Spare a moment for all the foods that have disappeared during the pandemic – and not because there’s been a run on supermarkets. Not many people are mobilizing to dunk bread cubes in a communal pot of cheese fondue. Likewise, bowls of onion dip with piles of chips aren’t around as they once were. Instead of buckets of chicken wings on game night, we’ve got fried chicken popcorn on movie night.
Pigs in a blanket are equally absent. The cherished cocktail party staple has dropped off the radar because there are no cocktail parties to cherish them at now. Any events that are still happening are likely virtual, without benefit of a server with a silver tray laden with pastry-wrapped mini dogs.
It’s time for that to change, says chef Alex Guarnaschelli, who has long recognized the power of pigs in a blanket. The erstwhile star of “Chopped” and the new “Supermarket Stakeout” also is a notable French-trained cook who helms Butter Midtown in New York.
“I love the texture. I love dumping them in too much mustard,” she says. “Puff pastry meets a hot dog is basically me, a New Yorker who went to cook in France.”
“People talk about the perfect bank job, this is the perfect snack,” she says. “I have rolled up to events with pigs in blankets, and the woman in the fanciest silk dress will eat 10 of them.”
In her brand-new “Cook With Me: 150 Recipes for the Home Cook” (Penguin Random House; $35), Guarnaschelli offers enhanced comfort foods including the addictive snack.
“Most chefs find it hard to come off their high horse when they’re cooking at home,” she says. “When I had my daughter Ava, I gave myself permission to be a home cook.”
Guarnaschelli used to buy the heat-and-serve pigs in a blanket for her family. Then she decided they weren’t good value for the result and started making them herself.
At first, she tried to make her version fancier, with tweaks such as condiments spread on the pastry. Quickly, the chef realized, the original was almost perfect but could benefit from a minor tweak or two. Namely, she tucks chopped parsley into the blanket and adds Tabasco and grainy mustard to the sauce.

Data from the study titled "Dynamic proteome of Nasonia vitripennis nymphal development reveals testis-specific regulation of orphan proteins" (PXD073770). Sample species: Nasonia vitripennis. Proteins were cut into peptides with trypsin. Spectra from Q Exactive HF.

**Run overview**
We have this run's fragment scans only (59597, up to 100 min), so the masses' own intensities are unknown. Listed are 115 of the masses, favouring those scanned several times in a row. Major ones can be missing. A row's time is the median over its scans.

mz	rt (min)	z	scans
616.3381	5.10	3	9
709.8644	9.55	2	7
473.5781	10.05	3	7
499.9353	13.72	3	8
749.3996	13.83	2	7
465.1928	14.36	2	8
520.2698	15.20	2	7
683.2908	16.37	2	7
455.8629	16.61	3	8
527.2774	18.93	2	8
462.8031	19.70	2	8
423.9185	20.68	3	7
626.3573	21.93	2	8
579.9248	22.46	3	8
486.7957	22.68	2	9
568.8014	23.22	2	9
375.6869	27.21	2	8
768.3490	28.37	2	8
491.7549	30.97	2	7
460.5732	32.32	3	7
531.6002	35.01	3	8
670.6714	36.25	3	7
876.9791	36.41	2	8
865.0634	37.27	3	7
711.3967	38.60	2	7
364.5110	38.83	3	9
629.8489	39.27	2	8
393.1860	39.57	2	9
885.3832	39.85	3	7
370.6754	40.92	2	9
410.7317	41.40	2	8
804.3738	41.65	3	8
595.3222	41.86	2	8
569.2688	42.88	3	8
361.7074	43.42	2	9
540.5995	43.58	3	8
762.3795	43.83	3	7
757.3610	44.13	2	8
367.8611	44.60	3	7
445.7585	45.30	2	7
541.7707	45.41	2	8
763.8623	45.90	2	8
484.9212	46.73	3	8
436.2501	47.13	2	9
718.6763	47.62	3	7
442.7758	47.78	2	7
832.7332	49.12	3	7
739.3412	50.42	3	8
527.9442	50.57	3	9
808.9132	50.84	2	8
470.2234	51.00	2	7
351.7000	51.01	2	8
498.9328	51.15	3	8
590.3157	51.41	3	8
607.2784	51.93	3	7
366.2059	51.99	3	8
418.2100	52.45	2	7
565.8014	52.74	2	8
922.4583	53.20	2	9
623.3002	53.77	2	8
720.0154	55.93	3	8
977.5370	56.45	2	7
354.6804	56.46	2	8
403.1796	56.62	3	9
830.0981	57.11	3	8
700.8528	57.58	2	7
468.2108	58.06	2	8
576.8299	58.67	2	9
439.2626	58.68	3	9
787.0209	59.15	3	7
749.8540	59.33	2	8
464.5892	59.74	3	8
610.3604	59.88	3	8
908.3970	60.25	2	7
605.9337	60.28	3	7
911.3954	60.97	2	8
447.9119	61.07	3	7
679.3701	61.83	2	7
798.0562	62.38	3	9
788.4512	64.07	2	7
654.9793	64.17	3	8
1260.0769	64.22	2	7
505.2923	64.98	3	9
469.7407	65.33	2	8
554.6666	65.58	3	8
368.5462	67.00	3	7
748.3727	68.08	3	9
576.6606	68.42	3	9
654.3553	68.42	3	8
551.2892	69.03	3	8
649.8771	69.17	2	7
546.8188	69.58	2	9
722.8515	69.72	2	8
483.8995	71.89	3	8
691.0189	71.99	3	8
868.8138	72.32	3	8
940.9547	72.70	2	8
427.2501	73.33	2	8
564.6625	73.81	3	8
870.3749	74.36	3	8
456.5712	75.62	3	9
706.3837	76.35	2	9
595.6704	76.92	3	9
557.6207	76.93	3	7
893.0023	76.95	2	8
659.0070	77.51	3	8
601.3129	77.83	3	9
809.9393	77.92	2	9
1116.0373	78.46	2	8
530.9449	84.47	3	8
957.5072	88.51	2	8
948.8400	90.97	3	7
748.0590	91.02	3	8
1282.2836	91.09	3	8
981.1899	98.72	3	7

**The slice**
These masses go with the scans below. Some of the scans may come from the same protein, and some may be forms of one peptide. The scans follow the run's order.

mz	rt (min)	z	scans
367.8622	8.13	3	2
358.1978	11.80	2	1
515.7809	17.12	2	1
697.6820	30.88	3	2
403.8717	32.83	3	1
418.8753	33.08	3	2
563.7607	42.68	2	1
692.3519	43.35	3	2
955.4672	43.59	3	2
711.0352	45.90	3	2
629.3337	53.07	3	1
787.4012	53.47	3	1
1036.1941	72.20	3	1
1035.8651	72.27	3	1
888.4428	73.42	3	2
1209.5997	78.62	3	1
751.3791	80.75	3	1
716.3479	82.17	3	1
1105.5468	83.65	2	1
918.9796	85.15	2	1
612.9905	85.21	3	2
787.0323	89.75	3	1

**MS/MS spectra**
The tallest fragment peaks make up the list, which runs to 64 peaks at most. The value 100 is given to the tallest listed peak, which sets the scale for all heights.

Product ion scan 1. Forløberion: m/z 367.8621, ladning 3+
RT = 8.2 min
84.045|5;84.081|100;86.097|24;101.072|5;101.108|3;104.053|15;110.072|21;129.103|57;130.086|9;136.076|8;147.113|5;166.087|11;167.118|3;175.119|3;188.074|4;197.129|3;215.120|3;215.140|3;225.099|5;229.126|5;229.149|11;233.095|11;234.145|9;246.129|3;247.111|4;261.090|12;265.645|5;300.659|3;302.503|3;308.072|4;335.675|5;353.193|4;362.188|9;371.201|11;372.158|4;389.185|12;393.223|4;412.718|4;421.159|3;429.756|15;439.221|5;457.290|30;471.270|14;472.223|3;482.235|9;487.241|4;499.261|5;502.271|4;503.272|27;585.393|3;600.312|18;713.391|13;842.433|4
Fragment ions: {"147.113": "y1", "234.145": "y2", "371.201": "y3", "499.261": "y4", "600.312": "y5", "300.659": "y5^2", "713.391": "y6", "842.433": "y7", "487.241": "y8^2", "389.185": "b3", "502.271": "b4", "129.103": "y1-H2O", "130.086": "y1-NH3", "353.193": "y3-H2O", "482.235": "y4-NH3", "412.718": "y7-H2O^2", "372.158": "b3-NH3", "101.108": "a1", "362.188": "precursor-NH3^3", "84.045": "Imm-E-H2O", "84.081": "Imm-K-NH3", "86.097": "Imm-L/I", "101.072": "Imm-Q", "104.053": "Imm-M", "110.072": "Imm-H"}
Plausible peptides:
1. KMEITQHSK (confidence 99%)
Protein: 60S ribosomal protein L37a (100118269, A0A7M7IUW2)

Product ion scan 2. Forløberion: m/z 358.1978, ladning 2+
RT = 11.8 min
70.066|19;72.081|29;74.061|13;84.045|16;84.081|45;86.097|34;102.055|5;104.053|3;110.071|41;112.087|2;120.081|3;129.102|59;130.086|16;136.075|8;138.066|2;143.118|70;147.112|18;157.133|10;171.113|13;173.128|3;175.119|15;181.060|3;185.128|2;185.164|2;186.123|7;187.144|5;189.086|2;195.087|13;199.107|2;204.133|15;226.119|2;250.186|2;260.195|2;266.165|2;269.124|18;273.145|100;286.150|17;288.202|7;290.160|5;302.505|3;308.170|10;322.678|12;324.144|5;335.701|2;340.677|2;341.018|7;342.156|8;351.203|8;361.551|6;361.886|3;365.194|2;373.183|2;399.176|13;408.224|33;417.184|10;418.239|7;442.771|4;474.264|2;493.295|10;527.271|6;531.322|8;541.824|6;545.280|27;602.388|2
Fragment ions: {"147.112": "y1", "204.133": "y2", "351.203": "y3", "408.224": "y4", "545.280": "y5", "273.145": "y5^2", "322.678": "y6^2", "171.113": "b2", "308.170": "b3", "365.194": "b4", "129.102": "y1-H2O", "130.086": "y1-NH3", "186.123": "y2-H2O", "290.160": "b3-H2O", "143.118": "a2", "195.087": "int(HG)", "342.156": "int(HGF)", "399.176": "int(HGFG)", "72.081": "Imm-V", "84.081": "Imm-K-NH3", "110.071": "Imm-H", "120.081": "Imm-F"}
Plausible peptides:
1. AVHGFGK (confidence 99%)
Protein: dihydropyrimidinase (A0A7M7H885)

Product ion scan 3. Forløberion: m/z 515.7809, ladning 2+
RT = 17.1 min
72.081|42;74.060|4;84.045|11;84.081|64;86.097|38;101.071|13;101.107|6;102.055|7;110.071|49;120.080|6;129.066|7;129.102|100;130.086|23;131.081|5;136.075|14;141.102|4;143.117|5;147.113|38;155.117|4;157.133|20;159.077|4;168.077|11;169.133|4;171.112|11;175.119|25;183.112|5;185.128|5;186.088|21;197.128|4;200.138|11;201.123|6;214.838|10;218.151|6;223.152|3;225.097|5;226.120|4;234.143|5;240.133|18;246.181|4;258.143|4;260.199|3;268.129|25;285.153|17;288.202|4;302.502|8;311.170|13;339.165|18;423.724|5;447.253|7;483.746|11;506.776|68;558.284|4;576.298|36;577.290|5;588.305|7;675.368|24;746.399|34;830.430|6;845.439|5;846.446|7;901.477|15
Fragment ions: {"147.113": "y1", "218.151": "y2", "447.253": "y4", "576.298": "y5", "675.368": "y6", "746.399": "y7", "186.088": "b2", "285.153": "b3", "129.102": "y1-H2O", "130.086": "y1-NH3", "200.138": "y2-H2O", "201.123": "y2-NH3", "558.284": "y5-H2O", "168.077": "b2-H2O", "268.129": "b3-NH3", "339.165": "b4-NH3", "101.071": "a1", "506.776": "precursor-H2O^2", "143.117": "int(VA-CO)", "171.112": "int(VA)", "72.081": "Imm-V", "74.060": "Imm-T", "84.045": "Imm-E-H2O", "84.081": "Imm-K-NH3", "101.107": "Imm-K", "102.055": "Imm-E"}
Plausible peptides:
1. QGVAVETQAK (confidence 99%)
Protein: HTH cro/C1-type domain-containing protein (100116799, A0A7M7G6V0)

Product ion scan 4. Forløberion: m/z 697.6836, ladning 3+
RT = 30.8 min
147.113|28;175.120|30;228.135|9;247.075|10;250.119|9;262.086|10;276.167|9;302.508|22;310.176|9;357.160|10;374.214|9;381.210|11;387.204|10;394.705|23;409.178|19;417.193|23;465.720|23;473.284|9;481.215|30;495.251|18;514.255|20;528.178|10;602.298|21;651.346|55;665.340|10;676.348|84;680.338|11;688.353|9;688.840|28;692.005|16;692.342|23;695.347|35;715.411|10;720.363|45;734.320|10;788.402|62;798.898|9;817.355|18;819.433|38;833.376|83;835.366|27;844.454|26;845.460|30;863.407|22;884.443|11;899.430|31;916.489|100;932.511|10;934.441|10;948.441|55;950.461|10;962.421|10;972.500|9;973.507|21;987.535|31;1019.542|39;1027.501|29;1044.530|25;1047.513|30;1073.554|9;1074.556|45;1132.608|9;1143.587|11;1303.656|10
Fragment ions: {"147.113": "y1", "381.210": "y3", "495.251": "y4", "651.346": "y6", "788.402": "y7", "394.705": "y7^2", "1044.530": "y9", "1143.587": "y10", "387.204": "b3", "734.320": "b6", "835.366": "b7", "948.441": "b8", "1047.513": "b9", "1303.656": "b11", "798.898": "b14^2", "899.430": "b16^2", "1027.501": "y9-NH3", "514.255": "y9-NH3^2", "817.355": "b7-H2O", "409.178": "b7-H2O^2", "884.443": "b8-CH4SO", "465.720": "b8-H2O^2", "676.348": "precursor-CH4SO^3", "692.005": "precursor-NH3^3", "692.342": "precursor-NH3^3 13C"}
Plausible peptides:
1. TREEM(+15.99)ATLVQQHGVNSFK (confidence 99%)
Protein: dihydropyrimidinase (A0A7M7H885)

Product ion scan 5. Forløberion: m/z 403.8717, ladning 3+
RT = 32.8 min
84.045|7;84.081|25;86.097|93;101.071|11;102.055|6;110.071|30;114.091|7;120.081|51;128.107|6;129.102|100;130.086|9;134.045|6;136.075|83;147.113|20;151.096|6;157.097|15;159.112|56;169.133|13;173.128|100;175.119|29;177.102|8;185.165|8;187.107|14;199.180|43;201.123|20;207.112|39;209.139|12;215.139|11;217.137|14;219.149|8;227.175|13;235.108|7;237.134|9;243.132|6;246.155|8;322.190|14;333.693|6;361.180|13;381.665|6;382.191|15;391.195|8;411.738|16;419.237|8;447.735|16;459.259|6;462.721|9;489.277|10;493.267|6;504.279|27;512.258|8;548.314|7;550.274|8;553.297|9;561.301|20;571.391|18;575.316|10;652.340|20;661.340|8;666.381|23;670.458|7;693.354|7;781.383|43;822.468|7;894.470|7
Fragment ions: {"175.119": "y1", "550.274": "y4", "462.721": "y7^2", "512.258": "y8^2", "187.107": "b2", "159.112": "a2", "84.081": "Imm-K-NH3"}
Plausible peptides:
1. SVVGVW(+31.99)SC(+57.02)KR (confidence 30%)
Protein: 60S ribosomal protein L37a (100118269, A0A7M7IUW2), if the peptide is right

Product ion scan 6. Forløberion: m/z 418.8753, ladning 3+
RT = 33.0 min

The result is a pig in a blanket with a refreshing herb accent and a fiery dipping sauce with the pop of mustard seeds.
Herbed Pigs in a Blanket With Spicy Mustard Sauce
Two 12-oz. packages mini hot dogs (48 pieces)
2 large egg yolks
All-purpose flour, for the work surface
One 1 lb. box frozen puff pastry, thawed
8 sprigs fresh flat-leaf parsley, finely chopped (stems and all)
¼ cup grainy Dijon mustard
2 tbsp. honey
1 tbsp. Tabasco
2 tsp. red wine vinegar
Using a paring knife, make a few small cuts in each hot dog to prevent them bursting when they bake. In a small bowl, whisk the egg yolks with a splash of cold water. Line two sheet pans with parchment paper.
On a lightly floured work surface, spread out one puff pastry sheet. Lightly flatten the seams, and smooth the edges with a rolling pin or wine bottle. Cut the pastry into strips about 1¼ inches wide and 2¼ inches long (about 24 strips per puff pastry sheet, so you have 48 in total), and arrange on the lined sheet pans.
Sprinkle chopped parsley down the center of each pastry strip. Set a hot dog crosswise on the short end of a pastry strip.
Dab some of the egg wash on the other end of the pastry strip, roll the hot dog up in its dough blanket, and press the edge to seal; the dough should overlap slightly.
Arrange the pigs in blankets, seam-side down, on the prepared sheet pans, leaving a little space between them for browning. Refrigerate the pigs in blankets for at least 30 minutes or up to 4 hours.
Preheat the oven to 375 degrees. Bake the pigs in blankets for about 30 minutes, until golden brown.
Meanwhile, in a small bowl, whisk the mustard, honey, Tabasco and vinegar. Add a little splash of water if it’s too thick. Taste for seasoning and adjust as you like. Serve alongside the hot pigs in blankets.
Local journalism is essential.
Give directly to The Spokesman-Review's Northwest Passages community forums series -- which helps to offset the costs of several reporter and editor positions at the newspaper -- by using the easy options below. Gifts processed in this system are not tax deductible, but are predominately used to help meet the local financial requirements needed to receive national matching-grant funds.
Subscribe to the Spokane7 email newsletter
Get the day’s top entertainment headlines delivered to your inbox every morning.